LOS ANGELES — The Los Angeles County coroner’s office said Wednesday that investigators have made contact with “a number” of doctors as they try to determine how Whitney Houston died.
Authorities collected several bottles of drugs from Houston’s suite at the Beverly Hilton Hotel, where she was found dead Saturday. But officials have said the amounts of drugs did not seem unusually large, leaving it unclear whether the medications had anything to do with the singer’s death.
Officials are waiting for the results of toxicology tests on Houston’s body.
The Los Angeles Times reported earlier that the coroner was planning to serve subpoenas on doctors and pharmacists, seeking details about the drugs they found. Now, officials said they have made contact with some doctors.
Interracial marriage in US hits new high: 1 in 12
WASHINGTON — Interracial marriages in the U.S. have climbed to 4.8 million — a record 1 in 12 — as a steady flow of new Asian and Hispanic immigrants expands the pool of prospective spouses. Blacks are now substantially more likely than before to marry whites.
A Pew Research Center study, released Thursday, details a diversifying America where interracial unions and the mixed-race children they produce are challenging typical notions of race.
The figures come from previous censuses as well as the 2008-2010 American Community Survey, which surveys 3 million households annually. The figures for “white” refer to those whites who are not of Hispanic ethnicity.
The study finds that 8.4 percent of all current U.S. marriages are interracial, up from 3.2 percent in 1980. While Hispanics and Asians remained the most likely, as in previous decades, to marry someone of a different race, the biggest jump in share since 2008 occurred among blacks, who historically have been the most segregated.
States in the West where Asian and Hispanic immigrants are more numerous, including Hawaii, Nevada, New Mexico and California, were among the most likely to have couples who “marry out” — more than 1 in 5. The West was followed by the South, Northeast and Midwest. By state, Vermont had the lowest rate of intermarriage, at 4 percent.
Report: Chicago leads nation in corruption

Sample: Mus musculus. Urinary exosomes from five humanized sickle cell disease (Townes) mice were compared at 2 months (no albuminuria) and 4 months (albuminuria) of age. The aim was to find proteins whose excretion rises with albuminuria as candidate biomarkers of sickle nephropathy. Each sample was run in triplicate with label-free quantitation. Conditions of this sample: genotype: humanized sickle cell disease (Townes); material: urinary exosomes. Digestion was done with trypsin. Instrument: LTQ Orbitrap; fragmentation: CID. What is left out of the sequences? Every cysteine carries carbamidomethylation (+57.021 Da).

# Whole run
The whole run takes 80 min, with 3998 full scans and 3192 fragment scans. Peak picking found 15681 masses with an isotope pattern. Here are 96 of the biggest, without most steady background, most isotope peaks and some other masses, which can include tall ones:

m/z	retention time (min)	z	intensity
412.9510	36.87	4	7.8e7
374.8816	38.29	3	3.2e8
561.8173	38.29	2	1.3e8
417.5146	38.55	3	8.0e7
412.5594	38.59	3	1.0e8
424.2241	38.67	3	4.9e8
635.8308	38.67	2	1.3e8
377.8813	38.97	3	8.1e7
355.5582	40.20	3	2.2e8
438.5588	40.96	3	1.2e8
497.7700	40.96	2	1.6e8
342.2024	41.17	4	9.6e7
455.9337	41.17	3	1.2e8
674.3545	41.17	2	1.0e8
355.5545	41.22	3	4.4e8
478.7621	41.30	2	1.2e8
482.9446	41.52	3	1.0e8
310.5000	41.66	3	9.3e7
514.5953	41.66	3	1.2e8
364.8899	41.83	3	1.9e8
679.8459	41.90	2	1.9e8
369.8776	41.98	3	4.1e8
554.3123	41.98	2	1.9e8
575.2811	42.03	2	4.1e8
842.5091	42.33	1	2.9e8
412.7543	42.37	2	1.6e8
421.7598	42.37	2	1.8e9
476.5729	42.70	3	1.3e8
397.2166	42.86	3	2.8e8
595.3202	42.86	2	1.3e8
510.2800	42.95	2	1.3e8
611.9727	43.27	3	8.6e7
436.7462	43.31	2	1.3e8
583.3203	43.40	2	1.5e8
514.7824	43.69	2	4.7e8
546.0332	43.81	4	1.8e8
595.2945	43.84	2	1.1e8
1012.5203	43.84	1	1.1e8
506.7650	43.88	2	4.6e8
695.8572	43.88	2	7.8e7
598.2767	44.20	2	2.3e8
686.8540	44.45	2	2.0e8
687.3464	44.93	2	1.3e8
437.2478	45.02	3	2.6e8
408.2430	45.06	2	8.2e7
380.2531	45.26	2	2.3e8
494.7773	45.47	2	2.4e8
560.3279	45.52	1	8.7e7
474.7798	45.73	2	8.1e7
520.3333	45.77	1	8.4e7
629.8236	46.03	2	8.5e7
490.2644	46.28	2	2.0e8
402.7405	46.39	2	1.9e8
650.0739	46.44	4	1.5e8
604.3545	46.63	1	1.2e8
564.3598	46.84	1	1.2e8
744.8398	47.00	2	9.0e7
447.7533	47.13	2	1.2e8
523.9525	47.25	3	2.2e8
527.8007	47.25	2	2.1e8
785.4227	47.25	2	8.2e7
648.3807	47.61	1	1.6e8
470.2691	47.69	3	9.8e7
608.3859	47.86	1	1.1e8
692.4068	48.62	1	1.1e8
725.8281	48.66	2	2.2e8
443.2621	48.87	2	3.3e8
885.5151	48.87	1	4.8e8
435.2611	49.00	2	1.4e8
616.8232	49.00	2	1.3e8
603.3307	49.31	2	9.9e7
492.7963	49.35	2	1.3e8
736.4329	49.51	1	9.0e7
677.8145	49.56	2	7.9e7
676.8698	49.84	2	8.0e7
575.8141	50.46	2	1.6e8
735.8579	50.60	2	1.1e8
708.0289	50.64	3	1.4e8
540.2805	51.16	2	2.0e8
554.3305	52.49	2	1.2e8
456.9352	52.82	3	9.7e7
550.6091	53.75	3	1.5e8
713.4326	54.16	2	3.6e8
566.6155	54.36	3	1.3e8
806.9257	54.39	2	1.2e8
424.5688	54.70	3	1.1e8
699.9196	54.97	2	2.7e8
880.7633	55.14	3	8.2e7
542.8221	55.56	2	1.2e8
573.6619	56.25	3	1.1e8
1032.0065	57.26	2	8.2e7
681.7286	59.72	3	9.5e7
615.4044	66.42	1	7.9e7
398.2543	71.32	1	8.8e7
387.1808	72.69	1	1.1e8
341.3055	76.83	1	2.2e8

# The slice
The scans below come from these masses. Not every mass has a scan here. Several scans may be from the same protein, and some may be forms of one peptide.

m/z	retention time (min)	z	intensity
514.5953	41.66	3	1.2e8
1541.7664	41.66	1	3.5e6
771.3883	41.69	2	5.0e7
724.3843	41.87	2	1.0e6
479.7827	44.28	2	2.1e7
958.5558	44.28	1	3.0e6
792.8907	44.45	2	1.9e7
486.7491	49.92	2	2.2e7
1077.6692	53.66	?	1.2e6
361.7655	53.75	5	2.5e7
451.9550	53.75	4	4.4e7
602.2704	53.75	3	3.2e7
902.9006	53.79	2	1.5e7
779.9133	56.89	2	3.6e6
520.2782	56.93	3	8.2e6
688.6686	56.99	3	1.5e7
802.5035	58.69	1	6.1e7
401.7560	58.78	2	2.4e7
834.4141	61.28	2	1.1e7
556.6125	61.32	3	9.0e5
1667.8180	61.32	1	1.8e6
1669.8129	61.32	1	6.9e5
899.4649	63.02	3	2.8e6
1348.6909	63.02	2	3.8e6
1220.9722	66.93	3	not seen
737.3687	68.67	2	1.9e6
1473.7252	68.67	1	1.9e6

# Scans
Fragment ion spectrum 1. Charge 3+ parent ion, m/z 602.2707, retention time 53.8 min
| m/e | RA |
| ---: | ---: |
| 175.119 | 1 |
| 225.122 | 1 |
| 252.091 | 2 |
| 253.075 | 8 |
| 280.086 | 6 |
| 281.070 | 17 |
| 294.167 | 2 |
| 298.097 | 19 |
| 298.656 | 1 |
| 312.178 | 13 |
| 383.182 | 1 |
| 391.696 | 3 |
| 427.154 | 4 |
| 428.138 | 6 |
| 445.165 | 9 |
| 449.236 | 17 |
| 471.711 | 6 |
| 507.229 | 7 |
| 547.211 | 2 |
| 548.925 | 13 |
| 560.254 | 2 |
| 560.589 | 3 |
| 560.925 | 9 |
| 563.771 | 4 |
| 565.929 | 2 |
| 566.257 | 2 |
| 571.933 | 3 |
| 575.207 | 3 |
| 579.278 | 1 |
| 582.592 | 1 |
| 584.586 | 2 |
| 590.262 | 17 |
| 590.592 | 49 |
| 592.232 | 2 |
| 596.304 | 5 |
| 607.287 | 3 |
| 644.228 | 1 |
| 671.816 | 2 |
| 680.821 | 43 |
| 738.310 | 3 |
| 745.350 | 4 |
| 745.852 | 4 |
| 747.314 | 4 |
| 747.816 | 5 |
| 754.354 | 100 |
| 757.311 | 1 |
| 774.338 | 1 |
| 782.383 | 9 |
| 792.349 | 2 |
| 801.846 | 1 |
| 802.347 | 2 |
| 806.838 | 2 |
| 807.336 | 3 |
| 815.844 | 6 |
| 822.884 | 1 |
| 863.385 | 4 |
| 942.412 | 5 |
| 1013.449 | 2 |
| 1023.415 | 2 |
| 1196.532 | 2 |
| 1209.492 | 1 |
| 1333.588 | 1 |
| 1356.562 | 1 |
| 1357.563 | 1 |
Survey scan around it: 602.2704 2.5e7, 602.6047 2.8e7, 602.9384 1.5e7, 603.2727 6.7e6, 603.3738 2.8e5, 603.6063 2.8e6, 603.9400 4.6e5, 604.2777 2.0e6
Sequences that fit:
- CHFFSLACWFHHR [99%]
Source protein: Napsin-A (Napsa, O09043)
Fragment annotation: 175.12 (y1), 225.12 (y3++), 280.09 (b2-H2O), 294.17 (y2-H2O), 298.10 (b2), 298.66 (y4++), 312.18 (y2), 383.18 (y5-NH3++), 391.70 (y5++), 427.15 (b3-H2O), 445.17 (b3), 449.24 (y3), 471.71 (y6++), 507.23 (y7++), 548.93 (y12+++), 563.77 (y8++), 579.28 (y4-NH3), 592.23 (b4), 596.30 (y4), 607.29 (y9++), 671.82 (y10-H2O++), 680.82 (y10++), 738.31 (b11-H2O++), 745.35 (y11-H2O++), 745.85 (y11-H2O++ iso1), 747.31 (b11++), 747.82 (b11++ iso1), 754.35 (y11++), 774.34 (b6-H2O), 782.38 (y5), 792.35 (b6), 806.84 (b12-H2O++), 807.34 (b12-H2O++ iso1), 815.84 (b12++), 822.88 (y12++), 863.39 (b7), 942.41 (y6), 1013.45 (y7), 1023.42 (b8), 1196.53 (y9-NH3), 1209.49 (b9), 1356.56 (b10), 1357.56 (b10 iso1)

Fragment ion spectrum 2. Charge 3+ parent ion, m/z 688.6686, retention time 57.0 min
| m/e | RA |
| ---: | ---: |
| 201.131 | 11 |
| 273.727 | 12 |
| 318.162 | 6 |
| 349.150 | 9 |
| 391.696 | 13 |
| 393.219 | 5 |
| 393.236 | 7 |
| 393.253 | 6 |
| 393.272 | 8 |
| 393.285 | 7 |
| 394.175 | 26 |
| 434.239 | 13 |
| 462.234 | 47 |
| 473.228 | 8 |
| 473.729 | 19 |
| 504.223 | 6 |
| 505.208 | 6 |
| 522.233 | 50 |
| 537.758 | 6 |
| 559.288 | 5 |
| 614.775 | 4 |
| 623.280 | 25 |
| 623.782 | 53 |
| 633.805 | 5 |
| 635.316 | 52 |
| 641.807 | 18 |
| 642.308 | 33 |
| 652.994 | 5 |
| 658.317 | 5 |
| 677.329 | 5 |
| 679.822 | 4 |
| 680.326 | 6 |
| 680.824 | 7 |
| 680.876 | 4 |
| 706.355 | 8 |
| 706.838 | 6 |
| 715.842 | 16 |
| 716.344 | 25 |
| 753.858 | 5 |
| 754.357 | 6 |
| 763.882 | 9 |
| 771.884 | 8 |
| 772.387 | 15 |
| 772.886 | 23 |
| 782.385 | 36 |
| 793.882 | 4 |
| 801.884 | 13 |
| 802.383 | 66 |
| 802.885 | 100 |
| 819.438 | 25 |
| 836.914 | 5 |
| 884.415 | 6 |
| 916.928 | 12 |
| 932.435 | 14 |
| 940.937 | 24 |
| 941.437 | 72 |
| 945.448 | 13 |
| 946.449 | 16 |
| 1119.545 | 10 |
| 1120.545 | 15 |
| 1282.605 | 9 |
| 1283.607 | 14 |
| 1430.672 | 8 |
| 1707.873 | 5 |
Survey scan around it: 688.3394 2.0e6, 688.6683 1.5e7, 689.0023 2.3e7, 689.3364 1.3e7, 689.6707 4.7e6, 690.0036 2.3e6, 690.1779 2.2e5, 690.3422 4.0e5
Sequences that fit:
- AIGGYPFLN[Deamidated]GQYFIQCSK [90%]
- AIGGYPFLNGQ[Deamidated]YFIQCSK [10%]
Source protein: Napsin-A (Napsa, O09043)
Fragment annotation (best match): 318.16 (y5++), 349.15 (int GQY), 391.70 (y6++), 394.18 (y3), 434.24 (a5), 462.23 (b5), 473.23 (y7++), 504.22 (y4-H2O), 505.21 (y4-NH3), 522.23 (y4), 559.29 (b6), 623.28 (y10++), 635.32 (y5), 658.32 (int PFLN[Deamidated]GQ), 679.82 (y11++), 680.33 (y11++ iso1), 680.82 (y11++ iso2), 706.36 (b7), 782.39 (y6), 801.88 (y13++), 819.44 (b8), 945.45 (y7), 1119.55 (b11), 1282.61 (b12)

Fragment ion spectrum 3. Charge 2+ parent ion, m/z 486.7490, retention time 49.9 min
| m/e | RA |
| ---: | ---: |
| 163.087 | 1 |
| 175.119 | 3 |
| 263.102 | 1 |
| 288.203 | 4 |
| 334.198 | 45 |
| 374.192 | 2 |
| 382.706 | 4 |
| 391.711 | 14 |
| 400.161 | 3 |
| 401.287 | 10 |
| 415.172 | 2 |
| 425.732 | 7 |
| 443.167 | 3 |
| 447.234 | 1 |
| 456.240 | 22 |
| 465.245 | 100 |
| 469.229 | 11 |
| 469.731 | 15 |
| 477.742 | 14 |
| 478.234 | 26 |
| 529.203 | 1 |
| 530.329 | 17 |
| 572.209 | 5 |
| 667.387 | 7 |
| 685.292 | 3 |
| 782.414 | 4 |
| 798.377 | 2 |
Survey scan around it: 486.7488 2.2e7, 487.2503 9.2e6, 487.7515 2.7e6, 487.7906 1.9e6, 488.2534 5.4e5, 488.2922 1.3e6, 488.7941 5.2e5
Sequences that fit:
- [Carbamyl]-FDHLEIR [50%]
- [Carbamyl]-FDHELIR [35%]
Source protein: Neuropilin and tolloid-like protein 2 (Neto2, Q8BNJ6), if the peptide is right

CHICAGO — The Chicago area logged the most public corruption convictions of any federal jurisdiction in the United States during the past 36 years, according to a report released Wednesday by the University of Illinois at Chicago.
Federal prosecutors secured a total of 1,531 public corruption convictions in the Northern District of Illinois since 1976, said Dick Simpson, head of the university’s political science department.
Meanwhile, Illinois logged 1,828 public corruption convictions, the third most of any state, according to the report. Only California and New York had more.
But those states are much larger than Illinois. On a per-person basis, only the District of Columbia and Louisiana had more convictions than Illinois, according to the report.
Four governors, two congressmen, a state treasurer, an attorney general, 11 state legislators, numerous judges and dozens of aldermen have been convicted since the 1970s, according to the report, “Chicago and Illinois, Leading the Pack in Corruption.”
No cussing in class for teachers, lawmaker says
PHOENIX — An Arizona legislator has introduced a bill that would punish public school teachers if they use words that violate the obscenity and profanity guidelines set forth by the Federal Communications Commission.
State Sen. Lori Klein introduced the measure because a parent in her district complained about a high school teacher using foul language.
The words were “totally inappropriate,” and teachers that don’t keep their language clean aren’t setting a good example for students, she said.
Critics say the bill is unnecessary and any discipline needed should be handled by schools and districts, not the Legislature.